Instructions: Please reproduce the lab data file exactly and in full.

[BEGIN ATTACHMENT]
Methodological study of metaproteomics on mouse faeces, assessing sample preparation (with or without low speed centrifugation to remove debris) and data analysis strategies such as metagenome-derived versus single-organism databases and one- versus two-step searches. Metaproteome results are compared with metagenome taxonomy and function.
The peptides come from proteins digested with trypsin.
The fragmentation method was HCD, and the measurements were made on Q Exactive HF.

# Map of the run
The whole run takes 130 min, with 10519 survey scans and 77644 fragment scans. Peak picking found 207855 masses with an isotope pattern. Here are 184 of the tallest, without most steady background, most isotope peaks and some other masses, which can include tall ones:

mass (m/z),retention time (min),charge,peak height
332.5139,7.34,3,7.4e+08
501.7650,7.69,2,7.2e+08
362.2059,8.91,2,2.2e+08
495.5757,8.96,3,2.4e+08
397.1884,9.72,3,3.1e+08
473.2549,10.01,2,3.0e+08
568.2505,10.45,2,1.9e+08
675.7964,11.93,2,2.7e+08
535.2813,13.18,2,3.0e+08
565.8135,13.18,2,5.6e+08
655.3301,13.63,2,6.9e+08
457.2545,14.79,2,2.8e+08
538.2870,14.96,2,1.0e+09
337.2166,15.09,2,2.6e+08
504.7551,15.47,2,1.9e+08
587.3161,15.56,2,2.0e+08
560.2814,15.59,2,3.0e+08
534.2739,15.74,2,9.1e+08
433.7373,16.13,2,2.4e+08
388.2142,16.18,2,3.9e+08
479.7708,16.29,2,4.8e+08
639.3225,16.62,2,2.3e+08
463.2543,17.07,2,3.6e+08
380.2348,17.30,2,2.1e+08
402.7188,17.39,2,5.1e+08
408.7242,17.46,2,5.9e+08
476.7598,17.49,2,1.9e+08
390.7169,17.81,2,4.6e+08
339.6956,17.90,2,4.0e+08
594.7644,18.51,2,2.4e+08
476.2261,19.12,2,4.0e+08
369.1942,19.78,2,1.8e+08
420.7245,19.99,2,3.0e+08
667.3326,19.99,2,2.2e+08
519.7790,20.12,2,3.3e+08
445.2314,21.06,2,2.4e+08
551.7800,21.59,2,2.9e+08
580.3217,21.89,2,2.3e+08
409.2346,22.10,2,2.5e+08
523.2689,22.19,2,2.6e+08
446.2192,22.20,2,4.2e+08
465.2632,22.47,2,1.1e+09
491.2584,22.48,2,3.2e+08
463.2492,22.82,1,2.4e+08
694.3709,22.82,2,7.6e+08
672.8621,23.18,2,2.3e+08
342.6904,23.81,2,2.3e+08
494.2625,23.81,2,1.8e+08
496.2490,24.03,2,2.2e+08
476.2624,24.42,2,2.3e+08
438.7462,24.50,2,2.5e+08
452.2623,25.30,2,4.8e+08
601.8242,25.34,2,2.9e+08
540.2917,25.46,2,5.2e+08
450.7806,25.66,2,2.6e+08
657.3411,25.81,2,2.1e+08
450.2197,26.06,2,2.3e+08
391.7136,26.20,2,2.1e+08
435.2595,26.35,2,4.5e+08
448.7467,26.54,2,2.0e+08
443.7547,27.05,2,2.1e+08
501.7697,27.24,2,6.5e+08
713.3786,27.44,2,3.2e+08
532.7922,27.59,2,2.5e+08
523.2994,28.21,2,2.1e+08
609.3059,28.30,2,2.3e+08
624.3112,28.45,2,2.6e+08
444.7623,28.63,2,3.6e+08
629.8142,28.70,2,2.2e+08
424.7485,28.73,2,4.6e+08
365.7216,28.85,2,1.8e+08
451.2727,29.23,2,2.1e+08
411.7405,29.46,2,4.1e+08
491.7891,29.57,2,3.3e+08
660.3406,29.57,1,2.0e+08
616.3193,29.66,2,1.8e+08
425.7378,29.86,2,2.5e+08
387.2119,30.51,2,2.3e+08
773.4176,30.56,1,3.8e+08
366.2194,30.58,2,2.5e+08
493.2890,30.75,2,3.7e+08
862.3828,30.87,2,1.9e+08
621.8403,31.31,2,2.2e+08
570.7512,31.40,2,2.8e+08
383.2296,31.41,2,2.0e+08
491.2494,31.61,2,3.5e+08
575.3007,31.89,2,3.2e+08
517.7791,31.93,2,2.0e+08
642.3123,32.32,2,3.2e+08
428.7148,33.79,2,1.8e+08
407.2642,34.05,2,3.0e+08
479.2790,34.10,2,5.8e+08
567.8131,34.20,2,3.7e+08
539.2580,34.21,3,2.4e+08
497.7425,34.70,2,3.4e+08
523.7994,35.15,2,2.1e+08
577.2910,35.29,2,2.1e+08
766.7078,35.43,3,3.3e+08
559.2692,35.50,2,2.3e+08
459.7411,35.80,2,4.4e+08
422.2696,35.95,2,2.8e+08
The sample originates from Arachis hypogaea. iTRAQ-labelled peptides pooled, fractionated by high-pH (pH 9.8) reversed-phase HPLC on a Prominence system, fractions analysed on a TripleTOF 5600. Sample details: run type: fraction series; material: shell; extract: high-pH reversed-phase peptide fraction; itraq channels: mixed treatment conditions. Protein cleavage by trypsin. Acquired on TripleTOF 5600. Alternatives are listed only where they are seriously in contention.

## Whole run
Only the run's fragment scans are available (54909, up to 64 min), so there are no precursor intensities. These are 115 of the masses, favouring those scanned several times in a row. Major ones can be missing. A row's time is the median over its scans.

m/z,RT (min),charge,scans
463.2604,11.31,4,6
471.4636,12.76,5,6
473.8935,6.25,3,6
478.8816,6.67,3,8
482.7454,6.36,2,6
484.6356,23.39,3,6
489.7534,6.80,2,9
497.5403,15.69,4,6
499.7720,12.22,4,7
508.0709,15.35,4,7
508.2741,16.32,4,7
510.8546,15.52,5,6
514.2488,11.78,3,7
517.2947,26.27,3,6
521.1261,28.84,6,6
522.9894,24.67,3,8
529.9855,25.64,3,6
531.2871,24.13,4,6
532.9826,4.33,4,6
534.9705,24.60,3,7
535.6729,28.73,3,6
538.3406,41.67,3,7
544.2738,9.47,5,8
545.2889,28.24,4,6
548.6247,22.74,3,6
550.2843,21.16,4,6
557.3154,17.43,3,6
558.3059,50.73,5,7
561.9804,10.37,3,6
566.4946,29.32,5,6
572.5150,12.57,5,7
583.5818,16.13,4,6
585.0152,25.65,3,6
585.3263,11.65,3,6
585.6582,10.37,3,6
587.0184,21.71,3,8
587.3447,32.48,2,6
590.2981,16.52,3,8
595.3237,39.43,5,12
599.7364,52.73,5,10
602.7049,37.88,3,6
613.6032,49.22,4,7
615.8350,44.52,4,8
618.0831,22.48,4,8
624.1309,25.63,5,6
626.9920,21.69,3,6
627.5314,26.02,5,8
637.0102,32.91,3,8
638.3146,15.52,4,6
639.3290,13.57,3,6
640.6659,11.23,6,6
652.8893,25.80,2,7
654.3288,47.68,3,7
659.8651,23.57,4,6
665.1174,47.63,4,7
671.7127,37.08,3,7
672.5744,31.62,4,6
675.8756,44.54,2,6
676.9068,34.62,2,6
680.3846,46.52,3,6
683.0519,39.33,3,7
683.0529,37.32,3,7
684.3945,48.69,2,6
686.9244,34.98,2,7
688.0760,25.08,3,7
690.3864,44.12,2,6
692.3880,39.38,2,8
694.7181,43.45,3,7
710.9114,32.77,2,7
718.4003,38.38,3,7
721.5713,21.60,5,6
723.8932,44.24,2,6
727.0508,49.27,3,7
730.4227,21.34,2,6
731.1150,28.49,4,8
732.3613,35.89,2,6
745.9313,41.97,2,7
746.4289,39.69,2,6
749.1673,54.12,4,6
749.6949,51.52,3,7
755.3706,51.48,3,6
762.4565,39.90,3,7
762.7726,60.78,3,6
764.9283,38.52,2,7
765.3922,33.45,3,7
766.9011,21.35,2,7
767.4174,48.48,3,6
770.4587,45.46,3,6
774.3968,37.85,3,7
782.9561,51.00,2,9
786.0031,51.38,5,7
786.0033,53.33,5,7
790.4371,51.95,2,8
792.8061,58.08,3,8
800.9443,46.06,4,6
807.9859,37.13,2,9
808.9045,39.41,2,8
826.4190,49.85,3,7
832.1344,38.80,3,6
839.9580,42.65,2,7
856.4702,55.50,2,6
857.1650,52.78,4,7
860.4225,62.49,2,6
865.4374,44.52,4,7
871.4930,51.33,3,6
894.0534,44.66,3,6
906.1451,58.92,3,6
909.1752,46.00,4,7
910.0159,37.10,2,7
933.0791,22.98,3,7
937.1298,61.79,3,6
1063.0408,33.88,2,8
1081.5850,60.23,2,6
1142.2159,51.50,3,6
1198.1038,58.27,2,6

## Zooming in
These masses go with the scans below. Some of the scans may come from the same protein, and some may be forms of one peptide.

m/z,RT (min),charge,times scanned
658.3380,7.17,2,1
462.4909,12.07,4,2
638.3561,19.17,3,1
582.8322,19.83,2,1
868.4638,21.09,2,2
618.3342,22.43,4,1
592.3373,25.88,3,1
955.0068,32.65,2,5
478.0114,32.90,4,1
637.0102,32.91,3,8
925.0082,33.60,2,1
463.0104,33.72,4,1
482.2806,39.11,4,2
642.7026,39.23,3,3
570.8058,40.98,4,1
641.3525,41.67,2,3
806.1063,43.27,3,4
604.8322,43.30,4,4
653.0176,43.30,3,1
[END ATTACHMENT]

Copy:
Methodological study of metaproteomics on mouse faeces, assessing sample preparation (with or without low speed centrifugation to remove debris) and data analysis strategies such as metagenome-derived versus single-organism databases and one- versus two-step searches. Metaproteome results are compared with metagenome taxonomy and function.
The peptides come from proteins digested with trypsin.
The fragmentation method was HCD, and the measurements were made on Q Exactive HF.

# Map of the run
The whole run takes 130 min, with 10519 survey scans and 77644 fragment scans. Peak picking found 207855 masses with an isotope pattern. Here are 184 of the tallest, without most steady background, most isotope peaks and some other masses, which can include tall ones:

mass (m/z),retention time (min),charge,peak height
332.5139,7.34,3,7.4e+08
501.7650,7.69,2,7.2e+08
362.2059,8.91,2,2.2e+08
495.5757,8.96,3,2.4e+08
397.1884,9.72,3,3.1e+08
473.2549,10.01,2,3.0e+08
568.2505,10.45,2,1.9e+08
675.7964,11.93,2,2.7e+08
535.2813,13.18,2,3.0e+08
565.8135,13.18,2,5.6e+08
655.3301,13.63,2,6.9e+08
457.2545,14.79,2,2.8e+08
538.2870,14.96,2,1.0e+09
337.2166,15.09,2,2.6e+08
504.7551,15.47,2,1.9e+08
587.3161,15.56,2,2.0e+08
560.2814,15.59,2,3.0e+08
534.2739,15.74,2,9.1e+08
433.7373,16.13,2,2.4e+08
388.2142,16.18,2,3.9e+08
479.7708,16.29,2,4.8e+08
639.3225,16.62,2,2.3e+08
463.2543,17.07,2,3.6e+08
380.2348,17.30,2,2.1e+08
402.7188,17.39,2,5.1e+08
408.7242,17.46,2,5.9e+08
476.7598,17.49,2,1.9e+08
390.7169,17.81,2,4.6e+08
339.6956,17.90,2,4.0e+08
594.7644,18.51,2,2.4e+08
476.2261,19.12,2,4.0e+08
369.1942,19.78,2,1.8e+08
420.7245,19.99,2,3.0e+08
667.3326,19.99,2,2.2e+08
519.7790,20.12,2,3.3e+08
445.2314,21.06,2,2.4e+08
551.7800,21.59,2,2.9e+08
580.3217,21.89,2,2.3e+08
409.2346,22.10,2,2.5e+08
523.2689,22.19,2,2.6e+08
446.2192,22.20,2,4.2e+08
465.2632,22.47,2,1.1e+09
491.2584,22.48,2,3.2e+08
463.2492,22.82,1,2.4e+08
694.3709,22.82,2,7.6e+08
672.8621,23.18,2,2.3e+08
342.6904,23.81,2,2.3e+08
494.2625,23.81,2,1.8e+08
496.2490,24.03,2,2.2e+08
476.2624,24.42,2,2.3e+08
438.7462,24.50,2,2.5e+08
452.2623,25.30,2,4.8e+08
601.8242,25.34,2,2.9e+08
540.2917,25.46,2,5.2e+08
450.7806,25.66,2,2.6e+08
657.3411,25.81,2,2.1e+08
450.2197,26.06,2,2.3e+08
391.7136,26.20,2,2.1e+08
435.2595,26.35,2,4.5e+08
448.7467,26.54,2,2.0e+08
443.7547,27.05,2,2.1e+08
501.7697,27.24,2,6.5e+08
713.3786,27.44,2,3.2e+08
532.7922,27.59,2,2.5e+08
523.2994,28.21,2,2.1e+08
609.3059,28.30,2,2.3e+08
624.3112,28.45,2,2.6e+08
444.7623,28.63,2,3.6e+08
629.8142,28.70,2,2.2e+08
424.7485,28.73,2,4.6e+08
365.7216,28.85,2,1.8e+08
451.2727,29.23,2,2.1e+08
411.7405,29.46,2,4.1e+08
491.7891,29.57,2,3.3e+08
660.3406,29.57,1,2.0e+08
616.3193,29.66,2,1.8e+08
425.7378,29.86,2,2.5e+08
387.2119,30.51,2,2.3e+08
773.4176,30.56,1,3.8e+08
366.2194,30.58,2,2.5e+08
493.2890,30.75,2,3.7e+08
862.3828,30.87,2,1.9e+08
621.8403,31.31,2,2.2e+08
570.7512,31.40,2,2.8e+08
383.2296,31.41,2,2.0e+08
491.2494,31.61,2,3.5e+08
575.3007,31.89,2,3.2e+08
517.7791,31.93,2,2.0e+08
642.3123,32.32,2,3.2e+08
428.7148,33.79,2,1.8e+08
407.2642,34.05,2,3.0e+08
479.2790,34.10,2,5.8e+08
567.8131,34.20,2,3.7e+08
539.2580,34.21,3,2.4e+08
497.7425,34.70,2,3.4e+08
523.7994,35.15,2,2.1e+08
577.2910,35.29,2,2.1e+08
766.7078,35.43,3,3.3e+08
559.2692,35.50,2,2.3e+08
459.7411,35.80,2,4.4e+08
422.2696,35.95,2,2.8e+08
The sample originates from Arachis hypogaea. iTRAQ-labelled peptides pooled, fractionated by high-pH (pH 9.8) reversed-phase HPLC on a Prominence system, fractions analysed on a TripleTOF 5600. Sample details: run type: fraction series; material: shell; extract: high-pH reversed-phase peptide fraction; itraq channels: mixed treatment conditions. Protein cleavage by trypsin. Acquired on TripleTOF 5600. Alternatives are listed only where they are seriously in contention.

## Whole run
Only the run's fragment scans are available (54909, up to 64 min), so there are no precursor intensities. These are 115 of the masses, favouring those scanned several times in a row. Major ones can be missing. A row's time is the median over its scans.

m/z,RT (min),charge,scans
463.2604,11.31,4,6
471.4636,12.76,5,6
473.8935,6.25,3,6
478.8816,6.67,3,8
482.7454,6.36,2,6
484.6356,23.39,3,6
489.7534,6.80,2,9
497.5403,15.69,4,6
499.7720,12.22,4,7
508.0709,15.35,4,7
508.2741,16.32,4,7
510.8546,15.52,5,6
514.2488,11.78,3,7
517.2947,26.27,3,6
521.1261,28.84,6,6
522.9894,24.67,3,8
529.9855,25.64,3,6
531.2871,24.13,4,6
532.9826,4.33,4,6
534.9705,24.60,3,7
535.6729,28.73,3,6
538.3406,41.67,3,7
544.2738,9.47,5,8
545.2889,28.24,4,6
548.6247,22.74,3,6
550.2843,21.16,4,6
557.3154,17.43,3,6
558.3059,50.73,5,7
561.9804,10.37,3,6
566.4946,29.32,5,6
572.5150,12.57,5,7
583.5818,16.13,4,6
585.0152,25.65,3,6
585.3263,11.65,3,6
585.6582,10.37,3,6
587.0184,21.71,3,8
587.3447,32.48,2,6
590.2981,16.52,3,8
595.3237,39.43,5,12
599.7364,52.73,5,10
602.7049,37.88,3,6
613.6032,49.22,4,7
615.8350,44.52,4,8
618.0831,22.48,4,8
624.1309,25.63,5,6
626.9920,21.69,3,6
627.5314,26.02,5,8
637.0102,32.91,3,8
638.3146,15.52,4,6
639.3290,13.57,3,6
640.6659,11.23,6,6
652.8893,25.80,2,7
654.3288,47.68,3,7
659.8651,23.57,4,6
665.1174,47.63,4,7
671.7127,37.08,3,7
672.5744,31.62,4,6
675.8756,44.54,2,6
676.9068,34.62,2,6
680.3846,46.52,3,6
683.0519,39.33,3,7
683.0529,37.32,3,7
684.3945,48.69,2,6
686.9244,34.98,2,7
688.0760,25.08,3,7
690.3864,44.12,2,6
692.3880,39.38,2,8
694.7181,43.45,3,7
710.9114,32.77,2,7
718.4003,38.38,3,7
721.5713,21.60,5,6
723.8932,44.24,2,6
727.0508,49.27,3,7
730.4227,21.34,2,6
731.1150,28.49,4,8
732.3613,35.89,2,6
745.9313,41.97,2,7
746.4289,39.69,2,6
749.1673,54.12,4,6
749.6949,51.52,3,7
755.3706,51.48,3,6
762.4565,39.90,3,7
762.7726,60.78,3,6
764.9283,38.52,2,7
765.3922,33.45,3,7
766.9011,21.35,2,7
767.4174,48.48,3,6
770.4587,45.46,3,6
774.3968,37.85,3,7
782.9561,51.00,2,9
786.0031,51.38,5,7
786.0033,53.33,5,7
790.4371,51.95,2,8
792.8061,58.08,3,8
800.9443,46.06,4,6
807.9859,37.13,2,9
808.9045,39.41,2,8
826.4190,49.85,3,7
832.1344,38.80,3,6
839.9580,42.65,2,7
856.4702,55.50,2,6
857.1650,52.78,4,7
860.4225,62.49,2,6
865.4374,44.52,4,7
871.4930,51.33,3,6
894.0534,44.66,3,6
906.1451,58.92,3,6
909.1752,46.00,4,7
910.0159,37.10,2,7
933.0791,22.98,3,7
937.1298,61.79,3,6
1063.0408,33.88,2,8
1081.5850,60.23,2,6
1142.2159,51.50,3,6
1198.1038,58.27,2,6

## Zooming in
These masses go with the scans below. Some of the scans may come from the same protein, and some may be forms of one peptide.

m/z,RT (min),charge,times scanned
658.3380,7.17,2,1
462.4909,12.07,4,2
638.3561,19.17,3,1
582.8322,19.83,2,1
868.4638,21.09,2,2
618.3342,22.43,4,1
592.3373,25.88,3,1
955.0068,32.65,2,5
478.0114,32.90,4,1
637.0102,32.91,3,8
925.0082,33.60,2,1
463.0104,33.72,4,1
482.2806,39.11,4,2
642.7026,39.23,3,3
570.8058,40.98,4,1
641.3525,41.67,2,3
806.1063,43.27,3,4
604.8322,43.30,4,4
653.0176,43.30,3,1